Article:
Hurricane Epsilon in the North Atlantic

Hurricane Epsilon in the North Atlantic
  • Credit:

    Jeff Schmaltz

Hurricane Epsilon was gathering strength when this image was acquired on December 4, 2005. In the early morning hours of December 5, it was located about 950 kilometers (590 miles) West-Southwest of the Azores. The storm´s maximum sustained winds had reached about 65 knots or 75 miles per hour (1 knot = 1.15 mph), making it a Category 1 storm. Winds of hurricane force winds associated with Epsilon can be felt for up to 35 kilometers (25 miles) and tropical storm force winds can be felt for up to 185 kilometers (115 miles). It was expected to steadily lose strength over the following 24-hour period; it is projected to turn to the Northeast and it is not projected to strike land. Epsilon is the 26th named storm this season, which is the most active on record. The first 21 storms were given names that started with the letters of the Roman alphabet, “A” through “W”. By convention, “Q”, “U”, “X”, “Y”, and “Z” are not used; instead, additional names are taken from the Greek alphabet. The 22nd storm was named “Alpha”, while the storms that followed were named “Beta”, “Gamma”, and “Delta”. The next storm, should one occur, will be named “Zeta”.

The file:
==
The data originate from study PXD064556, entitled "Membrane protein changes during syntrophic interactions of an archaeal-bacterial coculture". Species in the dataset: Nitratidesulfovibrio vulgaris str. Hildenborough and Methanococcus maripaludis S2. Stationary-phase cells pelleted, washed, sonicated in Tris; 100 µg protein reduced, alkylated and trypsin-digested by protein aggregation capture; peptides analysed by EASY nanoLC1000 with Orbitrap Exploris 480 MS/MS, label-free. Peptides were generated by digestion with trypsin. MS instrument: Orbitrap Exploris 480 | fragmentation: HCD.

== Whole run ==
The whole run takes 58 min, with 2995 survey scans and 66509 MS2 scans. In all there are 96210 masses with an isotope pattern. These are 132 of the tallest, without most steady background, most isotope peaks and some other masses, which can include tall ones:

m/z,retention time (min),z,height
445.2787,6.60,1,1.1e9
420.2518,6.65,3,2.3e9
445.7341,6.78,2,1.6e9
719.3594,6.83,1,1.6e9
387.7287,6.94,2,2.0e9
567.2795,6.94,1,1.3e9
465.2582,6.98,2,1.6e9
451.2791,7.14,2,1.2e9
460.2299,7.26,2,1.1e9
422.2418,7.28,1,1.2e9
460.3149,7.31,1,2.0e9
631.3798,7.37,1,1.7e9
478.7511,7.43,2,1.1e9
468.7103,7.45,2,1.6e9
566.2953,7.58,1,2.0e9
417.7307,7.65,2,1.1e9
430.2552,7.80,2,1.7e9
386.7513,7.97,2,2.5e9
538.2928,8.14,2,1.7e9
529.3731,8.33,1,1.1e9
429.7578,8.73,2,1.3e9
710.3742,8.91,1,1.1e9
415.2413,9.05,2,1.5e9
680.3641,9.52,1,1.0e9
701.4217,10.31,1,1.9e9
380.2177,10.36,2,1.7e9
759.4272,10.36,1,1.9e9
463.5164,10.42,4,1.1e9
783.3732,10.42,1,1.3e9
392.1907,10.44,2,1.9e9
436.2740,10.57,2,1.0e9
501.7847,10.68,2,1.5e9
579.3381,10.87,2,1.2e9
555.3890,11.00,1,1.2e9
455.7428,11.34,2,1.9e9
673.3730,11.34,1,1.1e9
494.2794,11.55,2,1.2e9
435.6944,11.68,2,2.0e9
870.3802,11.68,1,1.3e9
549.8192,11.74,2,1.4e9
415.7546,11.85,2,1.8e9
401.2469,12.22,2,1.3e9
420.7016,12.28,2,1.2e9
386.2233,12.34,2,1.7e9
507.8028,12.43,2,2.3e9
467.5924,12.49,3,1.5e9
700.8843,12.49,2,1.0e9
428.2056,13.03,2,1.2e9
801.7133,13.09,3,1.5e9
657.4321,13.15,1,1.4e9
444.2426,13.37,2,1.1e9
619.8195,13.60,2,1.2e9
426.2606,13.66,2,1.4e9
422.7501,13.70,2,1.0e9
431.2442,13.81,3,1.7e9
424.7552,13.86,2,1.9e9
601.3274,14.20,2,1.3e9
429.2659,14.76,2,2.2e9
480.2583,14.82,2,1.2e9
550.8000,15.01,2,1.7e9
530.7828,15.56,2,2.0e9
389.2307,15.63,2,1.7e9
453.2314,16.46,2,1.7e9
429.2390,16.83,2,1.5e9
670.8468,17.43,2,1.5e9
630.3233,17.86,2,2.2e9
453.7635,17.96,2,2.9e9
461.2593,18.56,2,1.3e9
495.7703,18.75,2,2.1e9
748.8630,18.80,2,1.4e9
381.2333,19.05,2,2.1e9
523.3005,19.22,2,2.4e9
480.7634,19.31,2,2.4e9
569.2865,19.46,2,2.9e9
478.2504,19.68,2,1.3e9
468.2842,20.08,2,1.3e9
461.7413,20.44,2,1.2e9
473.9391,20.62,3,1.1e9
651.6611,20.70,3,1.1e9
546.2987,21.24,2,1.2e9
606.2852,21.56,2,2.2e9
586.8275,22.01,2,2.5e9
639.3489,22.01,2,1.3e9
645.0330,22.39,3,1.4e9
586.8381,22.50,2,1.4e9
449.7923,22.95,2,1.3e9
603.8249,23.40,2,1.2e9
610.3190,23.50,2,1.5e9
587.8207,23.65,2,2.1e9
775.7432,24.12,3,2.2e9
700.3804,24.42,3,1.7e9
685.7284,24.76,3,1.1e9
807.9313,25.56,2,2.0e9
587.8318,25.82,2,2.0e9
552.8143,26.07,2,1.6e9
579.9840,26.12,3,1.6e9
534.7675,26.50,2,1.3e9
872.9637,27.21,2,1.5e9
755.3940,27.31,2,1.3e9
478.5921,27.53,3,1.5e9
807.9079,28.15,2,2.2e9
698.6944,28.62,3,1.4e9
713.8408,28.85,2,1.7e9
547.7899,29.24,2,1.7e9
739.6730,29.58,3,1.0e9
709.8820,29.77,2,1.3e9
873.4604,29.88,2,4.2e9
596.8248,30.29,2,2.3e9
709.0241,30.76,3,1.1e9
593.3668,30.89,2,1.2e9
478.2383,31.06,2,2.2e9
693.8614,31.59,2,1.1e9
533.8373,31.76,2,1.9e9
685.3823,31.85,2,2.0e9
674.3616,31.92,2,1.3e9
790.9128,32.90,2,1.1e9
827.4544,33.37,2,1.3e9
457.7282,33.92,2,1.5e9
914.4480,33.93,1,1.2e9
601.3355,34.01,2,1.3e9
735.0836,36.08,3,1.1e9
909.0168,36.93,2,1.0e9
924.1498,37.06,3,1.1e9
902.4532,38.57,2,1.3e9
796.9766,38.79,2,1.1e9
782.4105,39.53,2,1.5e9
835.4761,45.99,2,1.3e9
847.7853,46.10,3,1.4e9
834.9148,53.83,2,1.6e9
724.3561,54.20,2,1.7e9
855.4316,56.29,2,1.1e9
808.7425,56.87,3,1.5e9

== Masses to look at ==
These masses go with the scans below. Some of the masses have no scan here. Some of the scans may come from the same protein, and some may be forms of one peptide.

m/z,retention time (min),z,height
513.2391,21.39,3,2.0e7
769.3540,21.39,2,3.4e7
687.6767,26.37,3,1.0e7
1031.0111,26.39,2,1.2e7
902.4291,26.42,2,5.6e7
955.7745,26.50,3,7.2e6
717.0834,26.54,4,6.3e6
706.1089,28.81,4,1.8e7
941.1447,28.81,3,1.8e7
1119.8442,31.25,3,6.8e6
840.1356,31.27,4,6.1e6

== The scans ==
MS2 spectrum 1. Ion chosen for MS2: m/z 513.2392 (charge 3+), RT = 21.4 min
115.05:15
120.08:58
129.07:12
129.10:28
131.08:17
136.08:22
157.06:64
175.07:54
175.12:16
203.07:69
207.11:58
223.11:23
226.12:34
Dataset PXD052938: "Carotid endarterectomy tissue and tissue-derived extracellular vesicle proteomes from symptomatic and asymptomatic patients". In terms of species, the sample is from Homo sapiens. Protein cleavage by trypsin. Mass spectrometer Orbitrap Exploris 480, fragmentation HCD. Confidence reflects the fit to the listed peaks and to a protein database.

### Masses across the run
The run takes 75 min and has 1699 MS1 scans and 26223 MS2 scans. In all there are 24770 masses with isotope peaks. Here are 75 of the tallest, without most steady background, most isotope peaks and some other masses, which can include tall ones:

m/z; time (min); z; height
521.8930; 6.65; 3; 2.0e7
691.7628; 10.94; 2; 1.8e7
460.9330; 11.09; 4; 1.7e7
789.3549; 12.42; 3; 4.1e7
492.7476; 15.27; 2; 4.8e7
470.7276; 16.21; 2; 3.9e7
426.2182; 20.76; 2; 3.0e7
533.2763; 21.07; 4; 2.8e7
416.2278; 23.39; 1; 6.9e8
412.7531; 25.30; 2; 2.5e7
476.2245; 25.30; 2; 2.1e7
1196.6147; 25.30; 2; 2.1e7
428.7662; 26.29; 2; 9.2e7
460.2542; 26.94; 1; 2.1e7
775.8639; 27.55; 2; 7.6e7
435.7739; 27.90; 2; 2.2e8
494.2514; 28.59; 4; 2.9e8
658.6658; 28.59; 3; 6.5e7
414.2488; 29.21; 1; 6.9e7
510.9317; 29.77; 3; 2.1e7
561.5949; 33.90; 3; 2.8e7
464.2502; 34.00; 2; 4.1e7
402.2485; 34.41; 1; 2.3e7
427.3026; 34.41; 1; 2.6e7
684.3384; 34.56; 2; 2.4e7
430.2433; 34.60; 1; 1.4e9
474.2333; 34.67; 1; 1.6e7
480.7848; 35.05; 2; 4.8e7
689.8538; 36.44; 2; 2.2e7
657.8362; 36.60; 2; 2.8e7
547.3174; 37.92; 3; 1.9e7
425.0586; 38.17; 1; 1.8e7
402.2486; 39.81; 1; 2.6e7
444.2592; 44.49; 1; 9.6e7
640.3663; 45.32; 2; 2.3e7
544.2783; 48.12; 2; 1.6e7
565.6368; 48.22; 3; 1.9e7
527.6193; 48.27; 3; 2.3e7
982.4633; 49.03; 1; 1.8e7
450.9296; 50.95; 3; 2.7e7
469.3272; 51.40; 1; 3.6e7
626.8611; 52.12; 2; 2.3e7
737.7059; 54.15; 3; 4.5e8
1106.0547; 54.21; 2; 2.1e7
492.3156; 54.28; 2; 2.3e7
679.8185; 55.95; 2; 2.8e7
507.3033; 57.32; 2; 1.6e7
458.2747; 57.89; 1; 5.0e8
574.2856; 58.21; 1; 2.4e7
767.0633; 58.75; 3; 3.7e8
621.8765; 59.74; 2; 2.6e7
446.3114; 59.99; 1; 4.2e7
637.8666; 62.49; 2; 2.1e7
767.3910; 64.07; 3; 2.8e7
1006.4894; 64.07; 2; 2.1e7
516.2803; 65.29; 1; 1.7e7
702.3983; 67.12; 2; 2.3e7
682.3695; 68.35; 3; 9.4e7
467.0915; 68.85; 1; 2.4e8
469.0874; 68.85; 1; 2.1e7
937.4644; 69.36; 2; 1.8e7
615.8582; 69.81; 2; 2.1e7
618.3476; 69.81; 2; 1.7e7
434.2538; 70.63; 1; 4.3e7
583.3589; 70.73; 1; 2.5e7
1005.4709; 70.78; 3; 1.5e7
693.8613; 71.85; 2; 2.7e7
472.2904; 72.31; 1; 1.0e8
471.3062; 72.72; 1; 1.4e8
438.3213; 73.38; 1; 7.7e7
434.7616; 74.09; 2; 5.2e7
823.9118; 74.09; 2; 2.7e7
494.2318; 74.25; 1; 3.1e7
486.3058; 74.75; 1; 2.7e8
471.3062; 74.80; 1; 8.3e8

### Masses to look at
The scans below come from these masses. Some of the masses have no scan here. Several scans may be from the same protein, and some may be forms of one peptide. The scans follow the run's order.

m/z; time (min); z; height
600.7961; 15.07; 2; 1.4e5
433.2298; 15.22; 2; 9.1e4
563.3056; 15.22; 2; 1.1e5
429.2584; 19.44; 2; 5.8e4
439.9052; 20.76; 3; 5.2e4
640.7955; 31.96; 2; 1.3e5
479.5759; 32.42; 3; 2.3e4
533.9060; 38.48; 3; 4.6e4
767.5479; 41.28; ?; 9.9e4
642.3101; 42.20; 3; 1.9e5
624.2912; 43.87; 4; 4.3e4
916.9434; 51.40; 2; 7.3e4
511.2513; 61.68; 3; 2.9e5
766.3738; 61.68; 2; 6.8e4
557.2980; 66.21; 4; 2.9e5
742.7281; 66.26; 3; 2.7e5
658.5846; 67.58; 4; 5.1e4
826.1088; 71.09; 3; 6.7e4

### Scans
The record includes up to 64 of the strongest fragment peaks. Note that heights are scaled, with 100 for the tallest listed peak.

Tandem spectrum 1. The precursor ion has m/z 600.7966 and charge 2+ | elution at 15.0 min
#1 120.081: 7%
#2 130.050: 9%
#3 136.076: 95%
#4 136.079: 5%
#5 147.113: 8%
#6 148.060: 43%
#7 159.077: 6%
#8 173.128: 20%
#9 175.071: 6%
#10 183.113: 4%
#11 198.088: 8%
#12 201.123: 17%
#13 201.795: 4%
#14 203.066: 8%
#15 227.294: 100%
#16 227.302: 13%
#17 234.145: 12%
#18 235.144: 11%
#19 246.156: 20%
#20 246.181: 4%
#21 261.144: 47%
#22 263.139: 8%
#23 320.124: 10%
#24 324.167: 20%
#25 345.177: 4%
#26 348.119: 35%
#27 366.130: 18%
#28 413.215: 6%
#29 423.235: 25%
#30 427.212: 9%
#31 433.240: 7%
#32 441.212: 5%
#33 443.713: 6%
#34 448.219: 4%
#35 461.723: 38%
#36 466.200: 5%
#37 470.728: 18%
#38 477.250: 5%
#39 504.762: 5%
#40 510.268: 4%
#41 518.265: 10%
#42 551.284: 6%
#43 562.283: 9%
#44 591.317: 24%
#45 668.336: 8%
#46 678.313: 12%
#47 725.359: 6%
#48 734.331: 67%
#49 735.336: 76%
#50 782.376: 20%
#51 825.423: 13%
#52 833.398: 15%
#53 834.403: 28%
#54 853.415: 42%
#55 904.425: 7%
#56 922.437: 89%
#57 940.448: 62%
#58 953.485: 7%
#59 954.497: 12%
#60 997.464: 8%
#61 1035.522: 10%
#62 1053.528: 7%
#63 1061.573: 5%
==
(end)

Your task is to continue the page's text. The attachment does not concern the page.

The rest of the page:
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  • Data Date:

    December 4, 2005
  • Visualization Date:

    January 5, 2005
  • Sensor(s):

    Terra - MODIS
NASA - National Aeronautics and Space Administration